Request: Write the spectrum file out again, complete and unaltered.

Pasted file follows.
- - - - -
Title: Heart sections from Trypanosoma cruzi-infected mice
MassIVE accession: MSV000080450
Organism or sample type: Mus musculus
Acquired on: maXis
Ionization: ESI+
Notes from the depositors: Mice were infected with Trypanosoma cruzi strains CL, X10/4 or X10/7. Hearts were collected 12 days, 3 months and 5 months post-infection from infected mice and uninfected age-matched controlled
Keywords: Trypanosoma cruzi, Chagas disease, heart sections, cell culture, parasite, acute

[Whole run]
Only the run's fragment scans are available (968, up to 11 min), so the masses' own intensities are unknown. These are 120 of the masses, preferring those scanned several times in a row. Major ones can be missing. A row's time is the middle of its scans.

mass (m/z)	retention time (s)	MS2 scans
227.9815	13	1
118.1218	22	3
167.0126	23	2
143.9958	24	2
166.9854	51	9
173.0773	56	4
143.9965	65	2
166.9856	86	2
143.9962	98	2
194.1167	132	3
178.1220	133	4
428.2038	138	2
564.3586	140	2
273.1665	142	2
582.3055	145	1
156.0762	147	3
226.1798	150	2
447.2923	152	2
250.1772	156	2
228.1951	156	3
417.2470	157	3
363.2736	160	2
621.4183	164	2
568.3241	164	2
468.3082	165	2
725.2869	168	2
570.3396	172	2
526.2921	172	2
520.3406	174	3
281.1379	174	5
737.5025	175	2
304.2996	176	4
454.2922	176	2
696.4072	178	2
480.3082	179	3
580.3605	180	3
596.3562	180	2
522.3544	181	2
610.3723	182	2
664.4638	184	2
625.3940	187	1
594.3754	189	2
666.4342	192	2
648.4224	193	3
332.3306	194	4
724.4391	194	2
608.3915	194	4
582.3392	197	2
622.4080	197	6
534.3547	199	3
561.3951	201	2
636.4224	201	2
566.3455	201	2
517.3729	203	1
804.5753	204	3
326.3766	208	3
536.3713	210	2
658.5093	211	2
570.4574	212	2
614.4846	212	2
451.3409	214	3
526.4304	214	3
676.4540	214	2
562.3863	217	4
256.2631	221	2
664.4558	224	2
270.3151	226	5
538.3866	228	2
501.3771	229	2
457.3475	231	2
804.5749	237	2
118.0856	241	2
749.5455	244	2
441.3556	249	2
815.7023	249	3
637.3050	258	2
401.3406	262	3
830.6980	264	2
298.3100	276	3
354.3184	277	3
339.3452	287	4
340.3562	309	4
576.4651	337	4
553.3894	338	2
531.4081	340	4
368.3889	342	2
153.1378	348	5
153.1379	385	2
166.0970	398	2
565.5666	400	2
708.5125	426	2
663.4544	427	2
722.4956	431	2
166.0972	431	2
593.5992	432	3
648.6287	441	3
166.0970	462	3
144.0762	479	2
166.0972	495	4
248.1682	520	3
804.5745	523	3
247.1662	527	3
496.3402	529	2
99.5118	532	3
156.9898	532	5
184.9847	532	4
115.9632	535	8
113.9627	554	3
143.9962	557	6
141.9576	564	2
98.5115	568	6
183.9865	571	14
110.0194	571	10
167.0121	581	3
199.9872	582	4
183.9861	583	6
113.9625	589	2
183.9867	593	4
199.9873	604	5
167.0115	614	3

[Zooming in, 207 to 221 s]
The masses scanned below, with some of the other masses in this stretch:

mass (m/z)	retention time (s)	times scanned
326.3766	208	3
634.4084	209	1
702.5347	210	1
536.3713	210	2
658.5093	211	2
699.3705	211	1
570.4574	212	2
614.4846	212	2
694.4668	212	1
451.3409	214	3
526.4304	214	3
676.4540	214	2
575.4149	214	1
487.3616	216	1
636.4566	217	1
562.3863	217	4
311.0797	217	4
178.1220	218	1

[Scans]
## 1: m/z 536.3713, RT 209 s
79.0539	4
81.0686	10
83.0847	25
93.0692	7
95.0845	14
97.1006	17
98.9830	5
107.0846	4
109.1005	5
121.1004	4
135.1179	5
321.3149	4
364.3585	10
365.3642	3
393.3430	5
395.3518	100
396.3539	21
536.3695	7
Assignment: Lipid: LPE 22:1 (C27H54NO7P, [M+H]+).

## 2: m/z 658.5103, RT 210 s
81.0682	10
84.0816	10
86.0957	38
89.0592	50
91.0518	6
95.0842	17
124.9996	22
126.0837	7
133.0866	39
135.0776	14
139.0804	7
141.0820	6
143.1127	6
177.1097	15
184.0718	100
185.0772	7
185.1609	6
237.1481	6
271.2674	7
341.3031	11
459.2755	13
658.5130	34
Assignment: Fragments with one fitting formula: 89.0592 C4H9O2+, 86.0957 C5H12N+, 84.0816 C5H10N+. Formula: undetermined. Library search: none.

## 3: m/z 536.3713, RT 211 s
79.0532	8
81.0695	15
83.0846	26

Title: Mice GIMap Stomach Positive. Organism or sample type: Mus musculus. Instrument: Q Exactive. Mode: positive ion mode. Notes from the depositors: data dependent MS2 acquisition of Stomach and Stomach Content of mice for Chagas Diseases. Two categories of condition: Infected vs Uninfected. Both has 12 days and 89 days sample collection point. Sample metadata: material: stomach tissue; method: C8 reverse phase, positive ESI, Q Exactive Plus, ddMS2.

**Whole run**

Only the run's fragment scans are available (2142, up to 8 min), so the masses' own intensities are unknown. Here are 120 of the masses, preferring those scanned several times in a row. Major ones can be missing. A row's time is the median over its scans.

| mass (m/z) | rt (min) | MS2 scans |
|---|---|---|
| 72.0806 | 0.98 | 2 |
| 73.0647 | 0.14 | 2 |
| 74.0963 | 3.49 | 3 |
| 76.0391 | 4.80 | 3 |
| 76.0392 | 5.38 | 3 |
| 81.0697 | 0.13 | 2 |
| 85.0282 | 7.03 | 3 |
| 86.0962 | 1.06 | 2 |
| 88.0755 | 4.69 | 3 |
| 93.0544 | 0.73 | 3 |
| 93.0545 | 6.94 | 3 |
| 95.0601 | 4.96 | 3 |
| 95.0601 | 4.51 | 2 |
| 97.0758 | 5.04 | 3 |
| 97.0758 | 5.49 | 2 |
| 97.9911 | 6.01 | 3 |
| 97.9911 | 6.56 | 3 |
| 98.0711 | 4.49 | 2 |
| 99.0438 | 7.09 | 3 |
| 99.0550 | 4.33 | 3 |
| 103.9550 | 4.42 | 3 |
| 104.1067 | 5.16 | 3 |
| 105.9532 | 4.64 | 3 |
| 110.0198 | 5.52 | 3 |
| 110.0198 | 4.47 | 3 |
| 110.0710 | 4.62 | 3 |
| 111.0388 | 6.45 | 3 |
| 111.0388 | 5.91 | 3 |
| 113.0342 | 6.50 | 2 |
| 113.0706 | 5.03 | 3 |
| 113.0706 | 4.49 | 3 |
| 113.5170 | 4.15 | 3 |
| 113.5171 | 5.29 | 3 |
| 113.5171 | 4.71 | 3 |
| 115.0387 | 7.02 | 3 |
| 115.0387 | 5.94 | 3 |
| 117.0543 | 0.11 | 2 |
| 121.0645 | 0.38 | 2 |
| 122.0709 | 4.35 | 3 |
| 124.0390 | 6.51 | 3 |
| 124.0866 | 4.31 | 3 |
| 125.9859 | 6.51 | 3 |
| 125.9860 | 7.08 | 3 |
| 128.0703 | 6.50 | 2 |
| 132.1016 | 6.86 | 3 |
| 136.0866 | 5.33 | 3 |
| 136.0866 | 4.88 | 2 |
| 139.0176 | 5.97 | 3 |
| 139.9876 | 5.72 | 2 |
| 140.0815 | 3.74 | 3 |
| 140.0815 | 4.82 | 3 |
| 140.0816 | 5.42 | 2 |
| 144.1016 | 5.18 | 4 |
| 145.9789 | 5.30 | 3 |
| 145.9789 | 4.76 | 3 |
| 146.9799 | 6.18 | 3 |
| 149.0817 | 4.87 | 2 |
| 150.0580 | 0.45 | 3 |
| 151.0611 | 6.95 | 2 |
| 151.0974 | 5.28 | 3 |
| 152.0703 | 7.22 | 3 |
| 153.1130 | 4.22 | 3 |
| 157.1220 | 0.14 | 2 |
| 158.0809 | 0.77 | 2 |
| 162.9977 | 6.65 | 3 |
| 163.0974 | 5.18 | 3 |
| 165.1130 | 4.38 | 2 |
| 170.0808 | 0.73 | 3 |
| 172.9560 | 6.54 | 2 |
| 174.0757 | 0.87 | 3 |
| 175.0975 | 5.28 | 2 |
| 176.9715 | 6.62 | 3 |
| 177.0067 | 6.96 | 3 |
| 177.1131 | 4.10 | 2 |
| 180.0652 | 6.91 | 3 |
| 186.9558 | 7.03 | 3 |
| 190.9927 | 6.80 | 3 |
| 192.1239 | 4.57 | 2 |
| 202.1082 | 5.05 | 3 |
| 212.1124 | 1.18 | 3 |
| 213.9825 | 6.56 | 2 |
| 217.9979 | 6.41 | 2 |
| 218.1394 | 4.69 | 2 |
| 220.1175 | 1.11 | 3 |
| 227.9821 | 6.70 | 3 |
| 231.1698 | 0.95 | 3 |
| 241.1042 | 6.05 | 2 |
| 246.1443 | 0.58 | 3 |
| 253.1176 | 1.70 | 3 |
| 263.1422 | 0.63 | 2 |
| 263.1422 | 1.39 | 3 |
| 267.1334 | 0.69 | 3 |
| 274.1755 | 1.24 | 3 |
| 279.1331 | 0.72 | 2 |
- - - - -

Title: Heart sections from Trypanosoma cruzi-infected mice
MassIVE accession: MSV000080450
Organism or sample type: Mus musculus
Acquired on: maXis
Ionization: ESI+
Notes from the depositors: Mice were infected with Trypanosoma cruzi strains CL, X10/4 or X10/7. Hearts were collected 12 days, 3 months and 5 months post-infection from infected mice and uninfected age-matched controlled
Keywords: Trypanosoma cruzi, Chagas disease, heart sections, cell culture, parasite, acute

[Whole run]
Only the run's fragment scans are available (968, up to 11 min), so the masses' own intensities are unknown. These are 120 of the masses, preferring those scanned several times in a row. Major ones can be missing. A row's time is the middle of its scans.

mass (m/z)	retention time (s)	MS2 scans
227.9815	13	1
118.1218	22	3
167.0126	23	2
143.9958	24	2
166.9854	51	9
173.0773	56	4
143.9965	65	2
166.9856	86	2
143.9962	98	2
194.1167	132	3
178.1220	133	4
428.2038	138	2
564.3586	140	2
273.1665	142	2
582.3055	145	1
156.0762	147	3
226.1798	150	2
447.2923	152	2
250.1772	156	2
228.1951	156	3
417.2470	157	3
363.2736	160	2
621.4183	164	2
568.3241	164	2
468.3082	165	2
725.2869	168	2
570.3396	172	2
526.2921	172	2
520.3406	174	3
281.1379	174	5
737.5025	175	2
304.2996	176	4
454.2922	176	2
696.4072	178	2
480.3082	179	3
580.3605	180	3
596.3562	180	2
522.3544	181	2
610.3723	182	2
664.4638	184	2
625.3940	187	1
594.3754	189	2
666.4342	192	2
648.4224	193	3
332.3306	194	4
724.4391	194	2
608.3915	194	4
582.3392	197	2
622.4080	197	6
534.3547	199	3
561.3951	201	2
636.4224	201	2
566.3455	201	2
517.3729	203	1
804.5753	204	3
326.3766	208	3
536.3713	210	2
658.5093	211	2
570.4574	212	2
614.4846	212	2
451.3409	214	3
526.4304	214	3
676.4540	214	2
562.3863	217	4
256.2631	221	2
664.4558	224	2
270.3151	226	5
538.3866	228	2
501.3771	229	2
457.3475	231	2
804.5749	237	2
118.0856	241	2
749.5455	244	2
441.3556	249	2
815.7023	249	3
637.3050	258	2
401.3406	262	3
830.6980	264	2
298.3100	276	3
354.3184	277	3
339.3452	287	4
340.3562	309	4
576.4651	337	4
553.3894	338	2
531.4081	340	4
368.3889	342	2
153.1378	348	5
153.1379	385	2
166.0970	398	2
565.5666	400	2
708.5125	426	2
663.4544	427	2
722.4956	431	2
166.0972	431	2
593.5992	432	3
648.6287	441	3
166.0970	462	3
144.0762	479	2
166.0972	495	4
248.1682	520	3
804.5745	523	3
247.1662	527	3
496.3402	529	2
99.5118	532	3
156.9898	532	5
184.9847	532	4
115.9632	535	8
113.9627	554	3
143.9962	557	6
141.9576	564	2
98.5115	568	6
183.9865	571	14
110.0194	571	10
167.0121	581	3
199.9872	582	4
183.9861	583	6
113.9625	589	2
183.9867	593	4
199.9873	604	5
167.0115	614	3

[Zooming in, 207 to 221 s]
The masses scanned below, with some of the other masses in this stretch:

mass (m/z)	retention time (s)	times scanned
326.3766	208	3
634.4084	209	1
702.5347	210	1
536.3713	210	2
658.5093	211	2
699.3705	211	1
570.4574	212	2
614.4846	212	2
694.4668	212	1
451.3409	214	3
526.4304	214	3
676.4540	214	2
575.4149	214	1
487.3616	216	1
636.4566	217	1
562.3863	217	4
311.0797	217	4
178.1220	218	1

[Scans]
## 1: m/z 536.3713, RT 209 s
79.0539	4
81.0686	10
83.0847	25
93.0692	7
95.0845	14
97.1006	17
98.9830	5
107.0846	4
109.1005	5
121.1004	4
135.1179	5
321.3149	4
364.3585	10
365.3642	3
393.3430	5
395.3518	100
396.3539	21
536.3695	7
Assignment: Lipid: LPE 22:1 (C27H54NO7P, [M+H]+).

## 2: m/z 658.5103, RT 210 s
81.0682	10
84.0816	10
86.0957	38
89.0592	50
91.0518	6
95.0842	17
124.9996	22
126.0837	7
133.0866	39
135.0776	14
139.0804	7
141.0820	6
143.1127	6
177.1097	15
184.0718	100
185.0772	7
185.1609	6
237.1481	6
271.2674	7
341.3031	11
459.2755	13
658.5130	34
Assignment: Fragments with one fitting formula: 89.0592 C4H9O2+, 86.0957 C5H12N+, 84.0816 C5H10N+. Formula: undetermined. Library search: none.

## 3: m/z 536.3713, RT 211 s
79.0532	8
81.0695	15
83.0846	26

Title: Mice GIMap Stomach Positive. Organism or sample type: Mus musculus. Instrument: Q Exactive. Mode: positive ion mode. Notes from the depositors: data dependent MS2 acquisition of Stomach and Stomach Content of mice for Chagas Diseases. Two categories of condition: Infected vs Uninfected. Both has 12 days and 89 days sample collection point. Sample metadata: material: stomach tissue; method: C8 reverse phase, positive ESI, Q Exactive Plus, ddMS2.

**Whole run**

Only the run's fragment scans are available (2142, up to 8 min), so the masses' own intensities are unknown. Here are 120 of the masses, preferring those scanned several times in a row. Major ones can be missing. A row's time is the median over its scans.

| mass (m/z) | rt (min) | MS2 scans |
|---|---|---|
| 72.0806 | 0.98 | 2 |
| 73.0647 | 0.14 | 2 |
| 74.0963 | 3.49 | 3 |
| 76.0391 | 4.80 | 3 |
| 76.0392 | 5.38 | 3 |
| 81.0697 | 0.13 | 2 |
| 85.0282 | 7.03 | 3 |
| 86.0962 | 1.06 | 2 |
| 88.0755 | 4.69 | 3 |
| 93.0544 | 0.73 | 3 |
| 93.0545 | 6.94 | 3 |
| 95.0601 | 4.96 | 3 |
| 95.0601 | 4.51 | 2 |
| 97.0758 | 5.04 | 3 |
| 97.0758 | 5.49 | 2 |
| 97.9911 | 6.01 | 3 |
| 97.9911 | 6.56 | 3 |
| 98.0711 | 4.49 | 2 |
| 99.0438 | 7.09 | 3 |
| 99.0550 | 4.33 | 3 |
| 103.9550 | 4.42 | 3 |
| 104.1067 | 5.16 | 3 |
| 105.9532 | 4.64 | 3 |
| 110.0198 | 5.52 | 3 |
| 110.0198 | 4.47 | 3 |
| 110.0710 | 4.62 | 3 |
| 111.0388 | 6.45 | 3 |
| 111.0388 | 5.91 | 3 |
| 113.0342 | 6.50 | 2 |
| 113.0706 | 5.03 | 3 |
| 113.0706 | 4.49 | 3 |
| 113.5170 | 4.15 | 3 |
| 113.5171 | 5.29 | 3 |
| 113.5171 | 4.71 | 3 |
| 115.0387 | 7.02 | 3 |
| 115.0387 | 5.94 | 3 |
| 117.0543 | 0.11 | 2 |
| 121.0645 | 0.38 | 2 |
| 122.0709 | 4.35 | 3 |
| 124.0390 | 6.51 | 3 |
| 124.0866 | 4.31 | 3 |
| 125.9859 | 6.51 | 3 |
| 125.9860 | 7.08 | 3 |
| 128.0703 | 6.50 | 2 |
| 132.1016 | 6.86 | 3 |
| 136.0866 | 5.33 | 3 |
| 136.0866 | 4.88 | 2 |
| 139.0176 | 5.97 | 3 |
| 139.9876 | 5.72 | 2 |
| 140.0815 | 3.74 | 3 |
| 140.0815 | 4.82 | 3 |
| 140.0816 | 5.42 | 2 |
| 144.1016 | 5.18 | 4 |
| 145.9789 | 5.30 | 3 |
| 145.9789 | 4.76 | 3 |
| 146.9799 | 6.18 | 3 |
| 149.0817 | 4.87 | 2 |
| 150.0580 | 0.45 | 3 |
| 151.0611 | 6.95 | 2 |
| 151.0974 | 5.28 | 3 |
| 152.0703 | 7.22 | 3 |
| 153.1130 | 4.22 | 3 |
| 157.1220 | 0.14 | 2 |
| 158.0809 | 0.77 | 2 |
| 162.9977 | 6.65 | 3 |
| 163.0974 | 5.18 | 3 |
| 165.1130 | 4.38 | 2 |
| 170.0808 | 0.73 | 3 |
| 172.9560 | 6.54 | 2 |
| 174.0757 | 0.87 | 3 |
| 175.0975 | 5.28 | 2 |
| 176.9715 | 6.62 | 3 |
| 177.0067 | 6.96 | 3 |
| 177.1131 | 4.10 | 2 |
| 180.0652 | 6.91 | 3 |
| 186.9558 | 7.03 | 3 |
| 190.9927 | 6.80 | 3 |
| 192.1239 | 4.57 | 2 |
| 202.1082 | 5.05 | 3 |
| 212.1124 | 1.18 | 3 |
| 213.9825 | 6.56 | 2 |
| 217.9979 | 6.41 | 2 |
| 218.1394 | 4.69 | 2 |
| 220.1175 | 1.11 | 3 |
| 227.9821 | 6.70 | 3 |
| 231.1698 | 0.95 | 3 |
| 241.1042 | 6.05 | 2 |
| 246.1443 | 0.58 | 3 |
| 253.1176 | 1.70 | 3 |
| 263.1422 | 0.63 | 2 |
| 263.1422 | 1.39 | 3 |
| 267.1334 | 0.69 | 3 |
| 274.1755 | 1.24 | 3 |
| 279.1331 | 0.72 | 2 |